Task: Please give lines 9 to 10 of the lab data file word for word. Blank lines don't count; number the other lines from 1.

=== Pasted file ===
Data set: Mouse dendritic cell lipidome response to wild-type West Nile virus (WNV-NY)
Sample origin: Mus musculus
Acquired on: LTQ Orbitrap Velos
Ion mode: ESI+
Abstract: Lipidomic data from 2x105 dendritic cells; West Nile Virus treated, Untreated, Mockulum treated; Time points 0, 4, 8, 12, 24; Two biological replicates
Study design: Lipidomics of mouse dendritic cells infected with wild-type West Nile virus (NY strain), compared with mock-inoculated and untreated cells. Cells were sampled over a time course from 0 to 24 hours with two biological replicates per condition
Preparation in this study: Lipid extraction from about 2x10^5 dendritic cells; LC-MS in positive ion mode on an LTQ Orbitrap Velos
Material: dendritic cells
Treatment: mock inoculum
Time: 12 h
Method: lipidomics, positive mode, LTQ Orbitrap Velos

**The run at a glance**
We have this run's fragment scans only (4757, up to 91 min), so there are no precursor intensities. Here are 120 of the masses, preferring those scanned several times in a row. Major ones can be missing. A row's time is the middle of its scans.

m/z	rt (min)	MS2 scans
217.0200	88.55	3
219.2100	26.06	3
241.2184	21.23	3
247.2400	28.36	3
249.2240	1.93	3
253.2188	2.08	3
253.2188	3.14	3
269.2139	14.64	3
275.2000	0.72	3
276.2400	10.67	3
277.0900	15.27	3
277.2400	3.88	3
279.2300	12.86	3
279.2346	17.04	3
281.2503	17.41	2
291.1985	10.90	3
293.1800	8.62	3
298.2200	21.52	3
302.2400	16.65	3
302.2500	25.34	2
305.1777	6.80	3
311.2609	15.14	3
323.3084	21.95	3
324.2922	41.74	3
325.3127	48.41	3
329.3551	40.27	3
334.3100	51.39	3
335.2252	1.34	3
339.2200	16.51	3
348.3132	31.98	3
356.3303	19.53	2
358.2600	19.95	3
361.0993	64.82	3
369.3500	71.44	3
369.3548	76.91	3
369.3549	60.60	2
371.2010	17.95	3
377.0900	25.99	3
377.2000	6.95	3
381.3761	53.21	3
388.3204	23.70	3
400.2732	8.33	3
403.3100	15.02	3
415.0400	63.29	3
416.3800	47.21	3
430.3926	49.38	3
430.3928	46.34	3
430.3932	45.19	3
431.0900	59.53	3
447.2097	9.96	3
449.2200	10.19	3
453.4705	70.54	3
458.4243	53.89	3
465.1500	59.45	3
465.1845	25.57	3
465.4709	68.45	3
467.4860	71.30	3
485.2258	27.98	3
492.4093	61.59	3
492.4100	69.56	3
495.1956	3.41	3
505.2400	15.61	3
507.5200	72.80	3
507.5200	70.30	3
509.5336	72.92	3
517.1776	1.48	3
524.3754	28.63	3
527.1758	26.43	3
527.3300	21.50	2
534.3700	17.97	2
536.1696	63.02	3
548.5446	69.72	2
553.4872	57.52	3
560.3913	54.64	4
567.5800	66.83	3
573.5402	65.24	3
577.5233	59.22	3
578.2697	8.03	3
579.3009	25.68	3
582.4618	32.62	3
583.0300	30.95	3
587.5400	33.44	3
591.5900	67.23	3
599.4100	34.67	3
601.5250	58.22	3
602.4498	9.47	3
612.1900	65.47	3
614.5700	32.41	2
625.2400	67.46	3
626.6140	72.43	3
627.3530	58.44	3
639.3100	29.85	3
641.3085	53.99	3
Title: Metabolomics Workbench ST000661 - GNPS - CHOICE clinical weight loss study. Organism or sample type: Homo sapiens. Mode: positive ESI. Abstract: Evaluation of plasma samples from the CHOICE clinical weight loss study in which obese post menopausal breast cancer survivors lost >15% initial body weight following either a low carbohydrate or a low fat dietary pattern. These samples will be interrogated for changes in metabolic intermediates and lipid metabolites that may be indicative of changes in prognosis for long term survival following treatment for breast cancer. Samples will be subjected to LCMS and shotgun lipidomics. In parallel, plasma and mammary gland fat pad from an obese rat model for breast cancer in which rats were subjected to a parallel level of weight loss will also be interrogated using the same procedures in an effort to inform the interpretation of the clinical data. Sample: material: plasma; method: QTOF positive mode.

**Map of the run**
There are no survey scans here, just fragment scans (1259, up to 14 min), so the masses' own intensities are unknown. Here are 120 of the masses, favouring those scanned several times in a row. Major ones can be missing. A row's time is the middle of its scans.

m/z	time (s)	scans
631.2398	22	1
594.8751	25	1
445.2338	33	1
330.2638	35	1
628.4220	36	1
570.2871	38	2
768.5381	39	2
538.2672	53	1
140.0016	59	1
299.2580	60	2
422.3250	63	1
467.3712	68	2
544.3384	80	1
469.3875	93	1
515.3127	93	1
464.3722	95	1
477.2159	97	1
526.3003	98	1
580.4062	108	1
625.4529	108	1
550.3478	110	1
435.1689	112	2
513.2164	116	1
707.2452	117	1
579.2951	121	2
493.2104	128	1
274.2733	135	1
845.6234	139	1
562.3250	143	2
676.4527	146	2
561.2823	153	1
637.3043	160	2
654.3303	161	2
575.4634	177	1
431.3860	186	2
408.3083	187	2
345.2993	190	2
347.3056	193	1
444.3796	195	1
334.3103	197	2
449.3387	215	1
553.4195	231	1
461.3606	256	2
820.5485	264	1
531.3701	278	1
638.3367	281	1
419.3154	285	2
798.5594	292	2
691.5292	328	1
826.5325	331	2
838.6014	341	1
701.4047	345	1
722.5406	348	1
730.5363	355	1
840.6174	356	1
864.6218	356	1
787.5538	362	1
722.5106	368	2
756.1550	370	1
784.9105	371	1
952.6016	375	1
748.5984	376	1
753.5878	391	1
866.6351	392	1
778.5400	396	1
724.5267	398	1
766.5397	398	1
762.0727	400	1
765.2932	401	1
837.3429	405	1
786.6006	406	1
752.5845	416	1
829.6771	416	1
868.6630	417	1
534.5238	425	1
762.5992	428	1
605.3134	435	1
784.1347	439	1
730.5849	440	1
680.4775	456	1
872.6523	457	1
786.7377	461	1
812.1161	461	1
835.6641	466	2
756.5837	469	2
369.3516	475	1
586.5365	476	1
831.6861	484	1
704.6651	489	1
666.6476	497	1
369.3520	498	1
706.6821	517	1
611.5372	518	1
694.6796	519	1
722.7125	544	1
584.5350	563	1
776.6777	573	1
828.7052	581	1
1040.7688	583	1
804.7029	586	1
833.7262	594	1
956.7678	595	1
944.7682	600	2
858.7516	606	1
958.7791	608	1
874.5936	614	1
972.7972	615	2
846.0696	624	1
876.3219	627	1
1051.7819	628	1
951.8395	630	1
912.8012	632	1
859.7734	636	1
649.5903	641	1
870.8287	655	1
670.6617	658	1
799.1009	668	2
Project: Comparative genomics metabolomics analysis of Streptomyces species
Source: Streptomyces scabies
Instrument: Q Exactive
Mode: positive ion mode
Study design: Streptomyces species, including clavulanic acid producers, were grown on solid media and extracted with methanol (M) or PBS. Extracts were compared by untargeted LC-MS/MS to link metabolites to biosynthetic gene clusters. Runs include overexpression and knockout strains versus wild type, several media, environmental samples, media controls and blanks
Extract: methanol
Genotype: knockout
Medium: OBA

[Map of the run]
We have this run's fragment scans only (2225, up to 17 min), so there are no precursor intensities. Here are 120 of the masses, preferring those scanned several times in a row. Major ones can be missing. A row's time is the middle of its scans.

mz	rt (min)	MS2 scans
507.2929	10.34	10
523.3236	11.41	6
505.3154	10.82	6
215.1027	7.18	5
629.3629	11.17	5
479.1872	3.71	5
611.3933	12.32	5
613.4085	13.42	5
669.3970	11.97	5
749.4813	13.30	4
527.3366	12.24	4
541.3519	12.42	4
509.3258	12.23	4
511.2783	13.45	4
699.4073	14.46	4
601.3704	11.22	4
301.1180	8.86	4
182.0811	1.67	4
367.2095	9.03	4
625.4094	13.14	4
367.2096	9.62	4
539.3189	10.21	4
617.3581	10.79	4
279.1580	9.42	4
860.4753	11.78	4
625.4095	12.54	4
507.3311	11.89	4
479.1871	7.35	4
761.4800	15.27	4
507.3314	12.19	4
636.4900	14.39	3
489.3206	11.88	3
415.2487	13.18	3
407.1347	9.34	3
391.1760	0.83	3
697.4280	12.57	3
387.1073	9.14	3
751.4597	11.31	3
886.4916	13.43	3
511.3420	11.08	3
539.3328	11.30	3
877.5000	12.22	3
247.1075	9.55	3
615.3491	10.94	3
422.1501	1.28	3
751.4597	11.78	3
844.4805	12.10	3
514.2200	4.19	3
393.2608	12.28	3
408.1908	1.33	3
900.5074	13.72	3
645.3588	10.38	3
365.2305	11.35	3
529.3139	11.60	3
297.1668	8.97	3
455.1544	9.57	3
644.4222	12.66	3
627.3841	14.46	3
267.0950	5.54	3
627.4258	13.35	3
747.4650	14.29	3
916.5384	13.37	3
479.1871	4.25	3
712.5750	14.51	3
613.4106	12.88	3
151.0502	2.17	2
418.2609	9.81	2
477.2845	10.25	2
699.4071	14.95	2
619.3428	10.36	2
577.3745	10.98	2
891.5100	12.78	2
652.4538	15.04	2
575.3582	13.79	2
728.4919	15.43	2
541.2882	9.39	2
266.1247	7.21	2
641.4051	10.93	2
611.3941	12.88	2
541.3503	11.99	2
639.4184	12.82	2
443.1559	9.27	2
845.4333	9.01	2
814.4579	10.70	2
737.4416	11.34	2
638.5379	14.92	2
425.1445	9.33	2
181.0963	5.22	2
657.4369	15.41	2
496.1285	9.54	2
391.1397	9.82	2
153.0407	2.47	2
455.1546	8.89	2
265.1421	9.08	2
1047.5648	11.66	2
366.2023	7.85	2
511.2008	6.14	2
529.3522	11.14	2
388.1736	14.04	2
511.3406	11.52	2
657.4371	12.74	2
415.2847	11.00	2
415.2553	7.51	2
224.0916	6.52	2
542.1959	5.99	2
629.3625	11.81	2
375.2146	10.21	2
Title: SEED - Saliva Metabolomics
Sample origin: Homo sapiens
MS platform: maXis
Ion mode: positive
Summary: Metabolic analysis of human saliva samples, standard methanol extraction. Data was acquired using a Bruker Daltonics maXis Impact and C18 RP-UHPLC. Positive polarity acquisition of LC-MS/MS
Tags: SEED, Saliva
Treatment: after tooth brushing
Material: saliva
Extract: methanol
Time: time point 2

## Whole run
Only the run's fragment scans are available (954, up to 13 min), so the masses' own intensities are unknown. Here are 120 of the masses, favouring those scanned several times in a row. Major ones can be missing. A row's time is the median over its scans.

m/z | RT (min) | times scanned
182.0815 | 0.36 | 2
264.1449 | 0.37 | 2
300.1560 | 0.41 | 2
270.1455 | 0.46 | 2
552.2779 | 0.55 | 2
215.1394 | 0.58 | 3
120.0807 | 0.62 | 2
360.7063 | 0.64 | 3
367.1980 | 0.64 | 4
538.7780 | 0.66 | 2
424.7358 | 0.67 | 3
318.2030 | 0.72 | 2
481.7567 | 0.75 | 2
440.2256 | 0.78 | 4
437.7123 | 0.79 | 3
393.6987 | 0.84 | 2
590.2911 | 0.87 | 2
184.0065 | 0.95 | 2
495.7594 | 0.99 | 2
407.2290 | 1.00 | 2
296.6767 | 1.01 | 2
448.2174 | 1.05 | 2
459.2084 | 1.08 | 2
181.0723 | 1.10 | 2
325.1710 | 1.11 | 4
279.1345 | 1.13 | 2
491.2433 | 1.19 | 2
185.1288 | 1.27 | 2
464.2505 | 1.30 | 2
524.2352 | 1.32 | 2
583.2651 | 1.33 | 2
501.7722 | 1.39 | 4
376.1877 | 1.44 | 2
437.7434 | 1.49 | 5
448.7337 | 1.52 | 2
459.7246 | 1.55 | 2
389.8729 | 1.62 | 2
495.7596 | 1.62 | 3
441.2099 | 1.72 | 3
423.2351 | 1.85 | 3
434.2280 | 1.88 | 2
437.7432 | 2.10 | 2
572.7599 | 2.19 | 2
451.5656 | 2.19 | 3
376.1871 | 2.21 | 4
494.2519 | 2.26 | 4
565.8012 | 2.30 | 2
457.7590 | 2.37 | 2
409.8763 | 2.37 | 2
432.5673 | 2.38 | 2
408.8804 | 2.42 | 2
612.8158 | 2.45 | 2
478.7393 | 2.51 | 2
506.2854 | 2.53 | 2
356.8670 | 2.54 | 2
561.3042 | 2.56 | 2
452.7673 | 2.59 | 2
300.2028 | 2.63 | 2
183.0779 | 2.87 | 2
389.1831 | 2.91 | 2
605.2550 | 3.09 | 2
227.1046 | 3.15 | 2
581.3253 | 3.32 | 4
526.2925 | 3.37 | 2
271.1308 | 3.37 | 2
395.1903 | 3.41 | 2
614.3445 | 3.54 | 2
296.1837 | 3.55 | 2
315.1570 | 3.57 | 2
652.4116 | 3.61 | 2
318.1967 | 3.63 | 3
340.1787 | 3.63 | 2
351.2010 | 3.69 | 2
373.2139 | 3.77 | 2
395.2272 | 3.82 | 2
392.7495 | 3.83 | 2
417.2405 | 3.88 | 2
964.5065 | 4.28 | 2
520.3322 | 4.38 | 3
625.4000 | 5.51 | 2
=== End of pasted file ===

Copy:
Treatment: mock inoculum
Time: 12 h